Attracting the best talent
Why it is important to get it right
Recruitment mistakes can be costly and recruiting the wrong people can lead to increased staff turnover, reduced productivity and lower staff morale. Unfair recruitment practices can also lead to financial penalties. Discrimination during recruitment and selection can result in an employment tribunal claim which not only costs time and money, but can also present a serious risk to reputation.
How to get it right
- Have a clear, written recruitment process incorporating: job description, person specification, advertising, shortlisting, interviewing.
- Ensure that all staff who will be involved in the recruitment process are trained and that the training includes the importance of non-discrimination and fair treatment.
- Make sure that your recruitment process is not excluding good quality candidates from under-represented groups of people.
- Keep records of all decisions made during the recruitment process, including all notes from shortlisting and interview processes.
When it’s hard to fill a vacancy
Many businesses find it hard to find skilled and talented people. If you're in this position, it may be helpful to consider ways of encouraging different groups of people to apply for your vacancies.
Women and men who aspire to work in occupations more common to the opposite sex often feel discouraged from doing so. This is because of stereotyping about women's and men's abilities and preferences, access to training, and inflexible working arrangements.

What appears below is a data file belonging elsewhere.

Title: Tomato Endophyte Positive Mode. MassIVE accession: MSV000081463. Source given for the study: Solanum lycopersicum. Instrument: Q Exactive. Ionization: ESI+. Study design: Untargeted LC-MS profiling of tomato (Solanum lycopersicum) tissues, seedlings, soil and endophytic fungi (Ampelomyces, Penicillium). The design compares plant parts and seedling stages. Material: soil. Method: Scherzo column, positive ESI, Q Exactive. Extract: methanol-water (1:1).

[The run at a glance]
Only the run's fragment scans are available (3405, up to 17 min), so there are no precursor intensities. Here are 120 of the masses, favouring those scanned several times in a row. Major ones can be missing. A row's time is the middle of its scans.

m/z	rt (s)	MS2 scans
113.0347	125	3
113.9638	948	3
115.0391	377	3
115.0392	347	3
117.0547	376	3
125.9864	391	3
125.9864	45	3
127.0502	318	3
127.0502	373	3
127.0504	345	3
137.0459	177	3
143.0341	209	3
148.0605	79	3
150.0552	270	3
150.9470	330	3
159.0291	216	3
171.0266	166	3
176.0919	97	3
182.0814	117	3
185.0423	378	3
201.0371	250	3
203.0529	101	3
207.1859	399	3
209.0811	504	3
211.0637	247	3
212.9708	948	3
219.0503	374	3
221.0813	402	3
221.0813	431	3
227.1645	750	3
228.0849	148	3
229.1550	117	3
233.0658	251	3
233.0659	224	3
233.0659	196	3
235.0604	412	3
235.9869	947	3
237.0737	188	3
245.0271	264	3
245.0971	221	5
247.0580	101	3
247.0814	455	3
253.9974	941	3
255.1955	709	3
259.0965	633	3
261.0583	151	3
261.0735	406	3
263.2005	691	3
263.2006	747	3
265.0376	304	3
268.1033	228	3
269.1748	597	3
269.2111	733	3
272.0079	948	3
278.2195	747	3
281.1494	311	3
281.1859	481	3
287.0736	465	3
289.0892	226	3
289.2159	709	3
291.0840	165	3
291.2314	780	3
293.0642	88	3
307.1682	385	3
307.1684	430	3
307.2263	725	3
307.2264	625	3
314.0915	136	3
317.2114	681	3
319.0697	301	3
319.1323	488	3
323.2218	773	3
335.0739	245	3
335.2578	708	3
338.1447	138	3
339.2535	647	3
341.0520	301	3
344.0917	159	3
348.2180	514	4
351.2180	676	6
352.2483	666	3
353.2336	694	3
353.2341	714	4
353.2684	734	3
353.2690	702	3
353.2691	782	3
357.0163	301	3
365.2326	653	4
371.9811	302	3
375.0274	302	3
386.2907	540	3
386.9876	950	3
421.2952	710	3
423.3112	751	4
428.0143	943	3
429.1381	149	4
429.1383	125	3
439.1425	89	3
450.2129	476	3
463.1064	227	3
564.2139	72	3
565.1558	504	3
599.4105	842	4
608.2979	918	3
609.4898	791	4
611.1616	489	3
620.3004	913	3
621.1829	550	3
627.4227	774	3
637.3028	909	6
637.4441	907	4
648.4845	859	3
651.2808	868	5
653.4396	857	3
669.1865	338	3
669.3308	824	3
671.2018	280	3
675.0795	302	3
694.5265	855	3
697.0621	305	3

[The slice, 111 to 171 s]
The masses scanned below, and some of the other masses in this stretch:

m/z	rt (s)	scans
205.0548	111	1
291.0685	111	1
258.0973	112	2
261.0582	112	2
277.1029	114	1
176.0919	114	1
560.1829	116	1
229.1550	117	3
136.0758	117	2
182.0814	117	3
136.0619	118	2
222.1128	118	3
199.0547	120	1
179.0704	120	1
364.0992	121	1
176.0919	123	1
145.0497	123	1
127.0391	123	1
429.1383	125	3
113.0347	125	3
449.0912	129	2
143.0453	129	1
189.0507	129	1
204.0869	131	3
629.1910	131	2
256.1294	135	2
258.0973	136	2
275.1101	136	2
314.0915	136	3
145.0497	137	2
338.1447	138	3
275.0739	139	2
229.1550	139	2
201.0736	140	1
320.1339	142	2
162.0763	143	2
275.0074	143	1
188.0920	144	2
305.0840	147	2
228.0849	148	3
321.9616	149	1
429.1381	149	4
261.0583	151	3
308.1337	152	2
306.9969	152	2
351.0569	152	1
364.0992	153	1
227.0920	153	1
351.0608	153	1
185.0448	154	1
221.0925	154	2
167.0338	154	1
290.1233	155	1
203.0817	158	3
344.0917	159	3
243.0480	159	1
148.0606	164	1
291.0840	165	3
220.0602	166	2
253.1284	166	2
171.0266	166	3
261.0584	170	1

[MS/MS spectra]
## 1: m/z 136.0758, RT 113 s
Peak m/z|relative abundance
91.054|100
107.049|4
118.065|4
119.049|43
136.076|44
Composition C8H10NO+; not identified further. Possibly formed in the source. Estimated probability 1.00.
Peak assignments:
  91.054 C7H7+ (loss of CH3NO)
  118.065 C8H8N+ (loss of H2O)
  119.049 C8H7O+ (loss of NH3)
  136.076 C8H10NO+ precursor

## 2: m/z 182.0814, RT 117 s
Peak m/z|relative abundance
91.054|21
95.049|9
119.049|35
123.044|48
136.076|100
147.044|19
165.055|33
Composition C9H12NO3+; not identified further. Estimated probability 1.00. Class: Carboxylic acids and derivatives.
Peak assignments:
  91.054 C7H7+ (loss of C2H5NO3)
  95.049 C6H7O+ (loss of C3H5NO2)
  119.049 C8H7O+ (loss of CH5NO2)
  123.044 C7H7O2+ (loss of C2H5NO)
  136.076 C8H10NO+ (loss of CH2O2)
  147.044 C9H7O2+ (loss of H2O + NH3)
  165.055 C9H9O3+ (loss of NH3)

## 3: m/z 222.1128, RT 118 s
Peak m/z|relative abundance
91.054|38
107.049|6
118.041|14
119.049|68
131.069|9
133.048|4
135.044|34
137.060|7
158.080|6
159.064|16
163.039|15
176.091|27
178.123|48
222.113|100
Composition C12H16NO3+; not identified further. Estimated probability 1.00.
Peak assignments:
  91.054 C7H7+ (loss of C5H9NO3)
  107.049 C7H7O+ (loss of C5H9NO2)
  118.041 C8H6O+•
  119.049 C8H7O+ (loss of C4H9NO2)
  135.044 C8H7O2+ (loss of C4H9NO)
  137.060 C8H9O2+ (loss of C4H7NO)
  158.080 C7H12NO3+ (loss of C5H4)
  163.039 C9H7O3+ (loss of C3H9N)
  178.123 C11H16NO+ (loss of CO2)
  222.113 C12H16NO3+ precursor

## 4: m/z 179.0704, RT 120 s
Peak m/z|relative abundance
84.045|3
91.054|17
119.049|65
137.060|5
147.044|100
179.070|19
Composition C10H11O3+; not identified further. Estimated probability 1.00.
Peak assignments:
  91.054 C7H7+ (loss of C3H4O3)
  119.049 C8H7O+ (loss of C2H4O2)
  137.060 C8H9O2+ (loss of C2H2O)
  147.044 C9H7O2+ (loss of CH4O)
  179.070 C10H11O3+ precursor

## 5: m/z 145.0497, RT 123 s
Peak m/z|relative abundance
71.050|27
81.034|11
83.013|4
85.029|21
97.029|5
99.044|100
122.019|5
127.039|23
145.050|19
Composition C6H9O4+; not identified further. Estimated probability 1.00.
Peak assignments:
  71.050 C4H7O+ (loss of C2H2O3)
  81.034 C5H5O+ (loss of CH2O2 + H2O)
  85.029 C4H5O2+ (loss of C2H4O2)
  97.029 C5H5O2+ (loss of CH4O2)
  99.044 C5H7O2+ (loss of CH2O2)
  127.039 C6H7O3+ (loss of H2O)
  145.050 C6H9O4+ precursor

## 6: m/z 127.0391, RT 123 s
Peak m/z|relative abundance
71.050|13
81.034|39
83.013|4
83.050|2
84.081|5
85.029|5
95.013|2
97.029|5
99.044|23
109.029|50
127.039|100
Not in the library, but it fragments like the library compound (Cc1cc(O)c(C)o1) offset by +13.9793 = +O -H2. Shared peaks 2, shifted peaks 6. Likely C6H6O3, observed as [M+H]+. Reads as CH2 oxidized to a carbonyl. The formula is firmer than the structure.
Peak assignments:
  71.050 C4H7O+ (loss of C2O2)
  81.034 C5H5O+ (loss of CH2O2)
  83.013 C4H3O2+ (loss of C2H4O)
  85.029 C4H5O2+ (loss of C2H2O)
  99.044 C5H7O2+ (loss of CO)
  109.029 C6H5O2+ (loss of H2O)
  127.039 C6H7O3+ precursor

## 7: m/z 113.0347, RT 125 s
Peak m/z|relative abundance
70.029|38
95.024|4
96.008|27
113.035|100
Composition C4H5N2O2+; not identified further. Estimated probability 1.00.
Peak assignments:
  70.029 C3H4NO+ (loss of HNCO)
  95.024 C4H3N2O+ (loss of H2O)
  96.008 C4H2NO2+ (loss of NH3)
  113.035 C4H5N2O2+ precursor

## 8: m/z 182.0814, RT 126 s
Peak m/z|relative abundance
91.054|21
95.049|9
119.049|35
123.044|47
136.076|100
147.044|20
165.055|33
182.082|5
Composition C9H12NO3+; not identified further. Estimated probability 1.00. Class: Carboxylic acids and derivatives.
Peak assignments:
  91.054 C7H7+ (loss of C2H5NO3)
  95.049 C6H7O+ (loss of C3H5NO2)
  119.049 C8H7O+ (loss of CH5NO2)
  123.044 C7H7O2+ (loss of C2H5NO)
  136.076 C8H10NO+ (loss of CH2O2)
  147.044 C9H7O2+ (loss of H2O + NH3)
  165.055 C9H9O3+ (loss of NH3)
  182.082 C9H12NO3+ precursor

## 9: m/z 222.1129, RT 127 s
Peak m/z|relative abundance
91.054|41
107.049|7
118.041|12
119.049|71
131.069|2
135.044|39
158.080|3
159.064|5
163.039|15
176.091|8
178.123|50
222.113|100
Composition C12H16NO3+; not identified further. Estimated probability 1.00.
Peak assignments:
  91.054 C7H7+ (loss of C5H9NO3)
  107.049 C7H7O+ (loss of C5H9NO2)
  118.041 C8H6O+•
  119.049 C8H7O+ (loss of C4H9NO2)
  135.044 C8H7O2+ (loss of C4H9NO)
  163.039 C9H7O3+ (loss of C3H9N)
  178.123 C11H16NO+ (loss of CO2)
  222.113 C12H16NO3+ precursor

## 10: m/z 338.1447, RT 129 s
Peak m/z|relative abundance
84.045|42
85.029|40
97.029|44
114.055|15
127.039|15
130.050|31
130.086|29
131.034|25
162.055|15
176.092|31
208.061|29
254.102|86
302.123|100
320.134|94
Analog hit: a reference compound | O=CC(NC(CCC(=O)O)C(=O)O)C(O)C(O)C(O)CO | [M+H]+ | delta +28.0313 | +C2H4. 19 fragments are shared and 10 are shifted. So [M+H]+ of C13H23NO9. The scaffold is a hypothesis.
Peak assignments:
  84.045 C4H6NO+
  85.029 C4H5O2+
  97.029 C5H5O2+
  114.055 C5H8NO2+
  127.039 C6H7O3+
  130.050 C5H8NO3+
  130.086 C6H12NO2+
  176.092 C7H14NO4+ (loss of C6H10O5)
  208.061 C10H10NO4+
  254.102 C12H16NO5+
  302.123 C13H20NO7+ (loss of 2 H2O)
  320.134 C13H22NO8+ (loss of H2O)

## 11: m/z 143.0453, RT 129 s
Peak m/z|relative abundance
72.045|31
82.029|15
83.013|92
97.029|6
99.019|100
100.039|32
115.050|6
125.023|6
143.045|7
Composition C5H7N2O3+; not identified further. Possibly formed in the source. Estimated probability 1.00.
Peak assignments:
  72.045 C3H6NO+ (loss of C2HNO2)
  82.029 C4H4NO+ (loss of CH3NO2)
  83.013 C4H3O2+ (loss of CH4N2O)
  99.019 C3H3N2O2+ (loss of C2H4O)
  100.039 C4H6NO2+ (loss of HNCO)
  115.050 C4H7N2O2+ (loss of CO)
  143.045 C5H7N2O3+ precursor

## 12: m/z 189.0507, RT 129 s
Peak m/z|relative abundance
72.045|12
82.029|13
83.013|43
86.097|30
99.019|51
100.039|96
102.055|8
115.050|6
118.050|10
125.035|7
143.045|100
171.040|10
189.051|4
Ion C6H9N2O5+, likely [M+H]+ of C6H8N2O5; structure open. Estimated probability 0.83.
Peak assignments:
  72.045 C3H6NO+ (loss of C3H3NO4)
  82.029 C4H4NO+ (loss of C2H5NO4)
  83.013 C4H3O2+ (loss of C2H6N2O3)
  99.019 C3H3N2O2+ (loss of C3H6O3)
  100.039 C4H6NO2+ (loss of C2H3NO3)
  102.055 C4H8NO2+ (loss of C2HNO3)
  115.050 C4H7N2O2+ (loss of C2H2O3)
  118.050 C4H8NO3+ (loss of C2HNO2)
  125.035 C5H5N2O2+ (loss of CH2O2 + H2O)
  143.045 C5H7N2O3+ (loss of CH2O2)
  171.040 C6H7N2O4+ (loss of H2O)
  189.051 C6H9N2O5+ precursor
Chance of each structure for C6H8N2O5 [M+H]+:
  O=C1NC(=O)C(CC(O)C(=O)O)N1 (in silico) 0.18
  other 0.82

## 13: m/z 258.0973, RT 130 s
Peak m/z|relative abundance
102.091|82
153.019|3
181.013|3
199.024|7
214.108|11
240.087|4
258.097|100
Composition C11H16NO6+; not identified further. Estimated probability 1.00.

Businesses which adapt their recruitment processes and encourage applications from the widest possible pool are more likely to attract and retain the staff they need.
- Ensuring job adverts are worded to encourage applications from both men and women. Any pictures in adverts should represent both sexes.
- Offering pre-interview training sessions for potential employees to learn about the business and the skills required for the vacant post. Offering work experience opportunities which avoid gender stereotyping. For example, engineering and construction placements for girls as well as boys.
- Providing induction training for women returners whose family related career breaks may mean recent work experience is limited. Induction training should be designed to fully introduce staff to the business and their role within it.
Recruitment and selection policies
All businesses, regardless of size, should have a recruitment and selection policy. An effective recruitment and selection policy is one which sets out how the business will ensure that the most suitable person for any job is selected. Your recruitment and selection policy should include a statement that the business aims to ensure that: